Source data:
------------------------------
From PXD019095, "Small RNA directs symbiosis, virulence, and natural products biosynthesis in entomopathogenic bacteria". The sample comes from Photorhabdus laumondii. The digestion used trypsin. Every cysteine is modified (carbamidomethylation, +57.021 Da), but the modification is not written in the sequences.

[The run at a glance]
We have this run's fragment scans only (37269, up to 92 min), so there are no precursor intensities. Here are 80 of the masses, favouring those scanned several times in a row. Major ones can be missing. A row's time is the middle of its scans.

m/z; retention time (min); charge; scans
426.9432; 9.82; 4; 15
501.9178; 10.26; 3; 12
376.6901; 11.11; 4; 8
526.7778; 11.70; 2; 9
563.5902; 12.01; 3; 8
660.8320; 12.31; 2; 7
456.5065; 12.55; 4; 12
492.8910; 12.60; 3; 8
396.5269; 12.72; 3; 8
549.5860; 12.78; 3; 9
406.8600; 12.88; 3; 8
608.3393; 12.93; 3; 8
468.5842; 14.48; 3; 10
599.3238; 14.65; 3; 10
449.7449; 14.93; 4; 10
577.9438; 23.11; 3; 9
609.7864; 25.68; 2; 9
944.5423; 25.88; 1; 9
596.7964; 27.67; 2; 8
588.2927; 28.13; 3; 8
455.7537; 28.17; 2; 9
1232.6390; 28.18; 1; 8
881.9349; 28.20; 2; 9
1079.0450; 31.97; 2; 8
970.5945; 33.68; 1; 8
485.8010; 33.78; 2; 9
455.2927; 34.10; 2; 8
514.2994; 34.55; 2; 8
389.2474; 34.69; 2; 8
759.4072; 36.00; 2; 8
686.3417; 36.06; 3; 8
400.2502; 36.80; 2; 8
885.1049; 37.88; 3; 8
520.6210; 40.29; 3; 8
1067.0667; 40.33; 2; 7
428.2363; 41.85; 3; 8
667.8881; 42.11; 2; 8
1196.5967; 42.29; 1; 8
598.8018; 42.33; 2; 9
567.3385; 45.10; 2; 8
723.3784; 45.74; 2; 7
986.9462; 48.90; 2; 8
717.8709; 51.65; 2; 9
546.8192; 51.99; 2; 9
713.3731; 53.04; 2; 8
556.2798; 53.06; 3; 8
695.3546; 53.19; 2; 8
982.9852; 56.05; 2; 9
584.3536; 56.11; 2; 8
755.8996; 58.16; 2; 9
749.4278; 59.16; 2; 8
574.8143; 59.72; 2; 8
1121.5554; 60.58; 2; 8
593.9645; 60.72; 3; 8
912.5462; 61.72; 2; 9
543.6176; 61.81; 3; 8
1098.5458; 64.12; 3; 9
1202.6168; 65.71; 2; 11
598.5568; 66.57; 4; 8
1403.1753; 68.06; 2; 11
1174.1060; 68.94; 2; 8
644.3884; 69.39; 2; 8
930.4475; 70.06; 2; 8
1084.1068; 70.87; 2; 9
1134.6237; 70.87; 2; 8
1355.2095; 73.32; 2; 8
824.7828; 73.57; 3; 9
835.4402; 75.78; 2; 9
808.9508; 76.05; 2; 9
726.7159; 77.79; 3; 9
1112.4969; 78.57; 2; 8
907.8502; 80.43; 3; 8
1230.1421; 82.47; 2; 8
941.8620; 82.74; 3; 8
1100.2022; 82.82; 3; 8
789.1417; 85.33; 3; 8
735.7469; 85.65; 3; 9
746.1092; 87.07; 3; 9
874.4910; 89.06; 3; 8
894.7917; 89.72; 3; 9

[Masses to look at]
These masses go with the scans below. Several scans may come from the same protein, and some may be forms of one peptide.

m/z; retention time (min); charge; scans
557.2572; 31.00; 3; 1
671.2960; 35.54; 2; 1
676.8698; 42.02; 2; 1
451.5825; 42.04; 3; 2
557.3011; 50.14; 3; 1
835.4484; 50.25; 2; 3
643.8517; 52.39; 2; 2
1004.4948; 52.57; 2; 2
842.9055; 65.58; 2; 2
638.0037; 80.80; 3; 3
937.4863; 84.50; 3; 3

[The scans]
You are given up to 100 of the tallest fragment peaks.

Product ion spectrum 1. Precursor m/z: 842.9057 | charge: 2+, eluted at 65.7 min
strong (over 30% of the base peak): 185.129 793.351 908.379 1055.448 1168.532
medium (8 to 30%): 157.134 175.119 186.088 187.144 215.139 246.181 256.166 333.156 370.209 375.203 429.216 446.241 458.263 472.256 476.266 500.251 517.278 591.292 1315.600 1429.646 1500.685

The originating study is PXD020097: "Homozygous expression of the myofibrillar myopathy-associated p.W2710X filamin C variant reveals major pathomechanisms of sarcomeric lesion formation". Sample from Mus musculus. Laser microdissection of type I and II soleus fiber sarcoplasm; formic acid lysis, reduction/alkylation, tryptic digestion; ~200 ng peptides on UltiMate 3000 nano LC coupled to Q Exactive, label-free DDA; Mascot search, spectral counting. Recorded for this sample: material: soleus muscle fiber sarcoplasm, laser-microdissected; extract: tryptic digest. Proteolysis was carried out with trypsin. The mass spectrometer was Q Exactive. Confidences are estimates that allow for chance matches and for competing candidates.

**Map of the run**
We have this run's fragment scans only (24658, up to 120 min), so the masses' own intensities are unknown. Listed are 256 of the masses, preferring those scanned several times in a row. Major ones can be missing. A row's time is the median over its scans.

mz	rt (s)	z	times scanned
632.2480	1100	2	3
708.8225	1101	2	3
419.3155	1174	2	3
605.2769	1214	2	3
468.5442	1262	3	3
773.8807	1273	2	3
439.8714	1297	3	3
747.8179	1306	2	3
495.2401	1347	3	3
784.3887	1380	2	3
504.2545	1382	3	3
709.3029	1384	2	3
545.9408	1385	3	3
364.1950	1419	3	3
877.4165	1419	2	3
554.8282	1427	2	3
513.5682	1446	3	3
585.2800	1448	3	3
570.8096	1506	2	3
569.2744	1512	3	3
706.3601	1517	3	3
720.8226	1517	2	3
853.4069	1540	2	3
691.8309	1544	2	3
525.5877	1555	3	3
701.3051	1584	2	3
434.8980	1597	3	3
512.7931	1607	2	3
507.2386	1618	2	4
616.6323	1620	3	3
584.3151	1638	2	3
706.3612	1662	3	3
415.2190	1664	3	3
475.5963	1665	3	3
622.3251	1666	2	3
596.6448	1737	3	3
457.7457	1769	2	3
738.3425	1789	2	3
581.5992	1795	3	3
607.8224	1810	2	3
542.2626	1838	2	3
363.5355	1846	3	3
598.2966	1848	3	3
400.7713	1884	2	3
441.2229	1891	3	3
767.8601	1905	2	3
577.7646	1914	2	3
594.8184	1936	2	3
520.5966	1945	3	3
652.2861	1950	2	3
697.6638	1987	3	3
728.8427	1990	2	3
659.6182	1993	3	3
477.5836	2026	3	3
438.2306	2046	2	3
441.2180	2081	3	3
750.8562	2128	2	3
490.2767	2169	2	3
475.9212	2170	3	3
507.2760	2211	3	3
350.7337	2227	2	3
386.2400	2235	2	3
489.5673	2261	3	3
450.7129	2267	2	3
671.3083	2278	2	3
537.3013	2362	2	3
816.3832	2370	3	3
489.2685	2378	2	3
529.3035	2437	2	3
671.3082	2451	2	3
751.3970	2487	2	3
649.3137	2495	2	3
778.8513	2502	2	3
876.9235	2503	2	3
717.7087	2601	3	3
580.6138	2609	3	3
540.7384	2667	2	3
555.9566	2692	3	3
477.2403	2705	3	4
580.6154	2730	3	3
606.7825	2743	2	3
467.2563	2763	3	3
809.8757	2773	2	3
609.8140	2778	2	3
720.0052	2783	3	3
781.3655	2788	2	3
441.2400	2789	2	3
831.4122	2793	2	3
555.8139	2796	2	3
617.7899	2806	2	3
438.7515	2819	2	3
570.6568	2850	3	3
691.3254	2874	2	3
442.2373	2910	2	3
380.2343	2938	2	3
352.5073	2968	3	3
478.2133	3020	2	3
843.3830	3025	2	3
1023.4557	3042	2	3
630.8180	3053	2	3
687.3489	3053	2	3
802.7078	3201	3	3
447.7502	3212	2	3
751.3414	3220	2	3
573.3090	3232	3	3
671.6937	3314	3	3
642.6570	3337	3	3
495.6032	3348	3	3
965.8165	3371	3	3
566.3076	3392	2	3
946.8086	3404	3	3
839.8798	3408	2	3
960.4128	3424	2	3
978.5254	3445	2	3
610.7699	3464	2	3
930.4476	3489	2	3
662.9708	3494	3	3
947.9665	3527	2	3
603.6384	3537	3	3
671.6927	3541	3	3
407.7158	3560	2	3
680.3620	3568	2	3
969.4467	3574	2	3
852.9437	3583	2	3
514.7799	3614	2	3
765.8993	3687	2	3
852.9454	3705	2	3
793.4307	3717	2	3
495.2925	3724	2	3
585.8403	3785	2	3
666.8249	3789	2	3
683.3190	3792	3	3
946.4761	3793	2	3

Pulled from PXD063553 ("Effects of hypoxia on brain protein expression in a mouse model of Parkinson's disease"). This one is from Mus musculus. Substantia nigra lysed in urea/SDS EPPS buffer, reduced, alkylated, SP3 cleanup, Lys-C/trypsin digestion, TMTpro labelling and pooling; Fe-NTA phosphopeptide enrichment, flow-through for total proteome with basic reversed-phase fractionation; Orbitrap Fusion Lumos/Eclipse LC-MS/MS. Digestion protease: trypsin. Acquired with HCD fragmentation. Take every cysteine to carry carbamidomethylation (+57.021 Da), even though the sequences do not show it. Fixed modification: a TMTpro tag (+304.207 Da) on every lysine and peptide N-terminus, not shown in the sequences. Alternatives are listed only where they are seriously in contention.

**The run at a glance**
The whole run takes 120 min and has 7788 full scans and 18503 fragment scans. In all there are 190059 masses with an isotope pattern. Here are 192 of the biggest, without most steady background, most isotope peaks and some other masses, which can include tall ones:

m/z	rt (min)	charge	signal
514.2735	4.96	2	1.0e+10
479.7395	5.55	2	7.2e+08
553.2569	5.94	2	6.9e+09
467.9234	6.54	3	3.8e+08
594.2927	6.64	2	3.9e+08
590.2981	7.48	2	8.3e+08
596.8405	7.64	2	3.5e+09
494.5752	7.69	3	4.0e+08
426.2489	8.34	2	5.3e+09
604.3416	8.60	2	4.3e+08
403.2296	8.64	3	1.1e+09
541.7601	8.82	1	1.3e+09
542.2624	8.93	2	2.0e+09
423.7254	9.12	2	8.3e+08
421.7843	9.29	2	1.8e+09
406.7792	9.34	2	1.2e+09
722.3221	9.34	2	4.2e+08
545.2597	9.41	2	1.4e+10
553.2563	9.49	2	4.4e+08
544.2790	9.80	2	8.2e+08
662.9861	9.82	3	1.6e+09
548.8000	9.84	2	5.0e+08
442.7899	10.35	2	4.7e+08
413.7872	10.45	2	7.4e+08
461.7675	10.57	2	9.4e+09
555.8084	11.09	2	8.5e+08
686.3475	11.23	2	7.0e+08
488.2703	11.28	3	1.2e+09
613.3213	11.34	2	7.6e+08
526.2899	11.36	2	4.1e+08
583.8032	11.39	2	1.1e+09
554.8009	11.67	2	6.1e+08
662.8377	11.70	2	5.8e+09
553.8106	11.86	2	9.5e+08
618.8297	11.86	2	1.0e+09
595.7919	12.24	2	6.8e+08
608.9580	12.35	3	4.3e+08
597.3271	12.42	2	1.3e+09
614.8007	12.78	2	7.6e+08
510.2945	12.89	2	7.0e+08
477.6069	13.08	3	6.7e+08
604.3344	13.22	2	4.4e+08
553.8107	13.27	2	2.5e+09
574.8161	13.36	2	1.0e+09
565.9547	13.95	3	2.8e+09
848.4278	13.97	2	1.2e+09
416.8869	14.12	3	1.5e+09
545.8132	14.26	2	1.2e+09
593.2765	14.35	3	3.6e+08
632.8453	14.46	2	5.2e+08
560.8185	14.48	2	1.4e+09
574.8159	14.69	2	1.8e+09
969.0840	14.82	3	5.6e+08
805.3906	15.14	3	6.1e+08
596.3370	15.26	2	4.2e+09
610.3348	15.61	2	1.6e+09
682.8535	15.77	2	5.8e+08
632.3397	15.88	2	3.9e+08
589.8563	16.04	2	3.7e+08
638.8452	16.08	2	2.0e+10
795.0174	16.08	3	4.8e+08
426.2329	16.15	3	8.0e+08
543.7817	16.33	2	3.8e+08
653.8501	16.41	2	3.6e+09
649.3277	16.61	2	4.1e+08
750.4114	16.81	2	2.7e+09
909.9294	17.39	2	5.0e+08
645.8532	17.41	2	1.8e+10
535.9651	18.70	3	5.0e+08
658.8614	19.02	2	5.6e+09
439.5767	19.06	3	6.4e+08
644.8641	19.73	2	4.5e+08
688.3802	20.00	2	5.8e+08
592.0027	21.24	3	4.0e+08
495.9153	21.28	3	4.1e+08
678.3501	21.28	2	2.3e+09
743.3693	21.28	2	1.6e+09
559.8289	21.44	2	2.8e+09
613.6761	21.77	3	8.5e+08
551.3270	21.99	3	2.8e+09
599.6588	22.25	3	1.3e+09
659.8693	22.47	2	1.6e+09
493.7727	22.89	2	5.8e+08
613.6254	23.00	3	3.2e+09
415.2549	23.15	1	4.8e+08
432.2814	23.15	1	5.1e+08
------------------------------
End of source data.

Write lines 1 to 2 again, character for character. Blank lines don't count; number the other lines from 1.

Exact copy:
From PXD019095, "Small RNA directs symbiosis, virulence, and natural products biosynthesis in entomopathogenic bacteria". The sample comes from Photorhabdus laumondii. The digestion used trypsin. Every cysteine is modified (carbamidomethylation, +57.021 Da), but the modification is not written in the sequences.

[The run at a glance]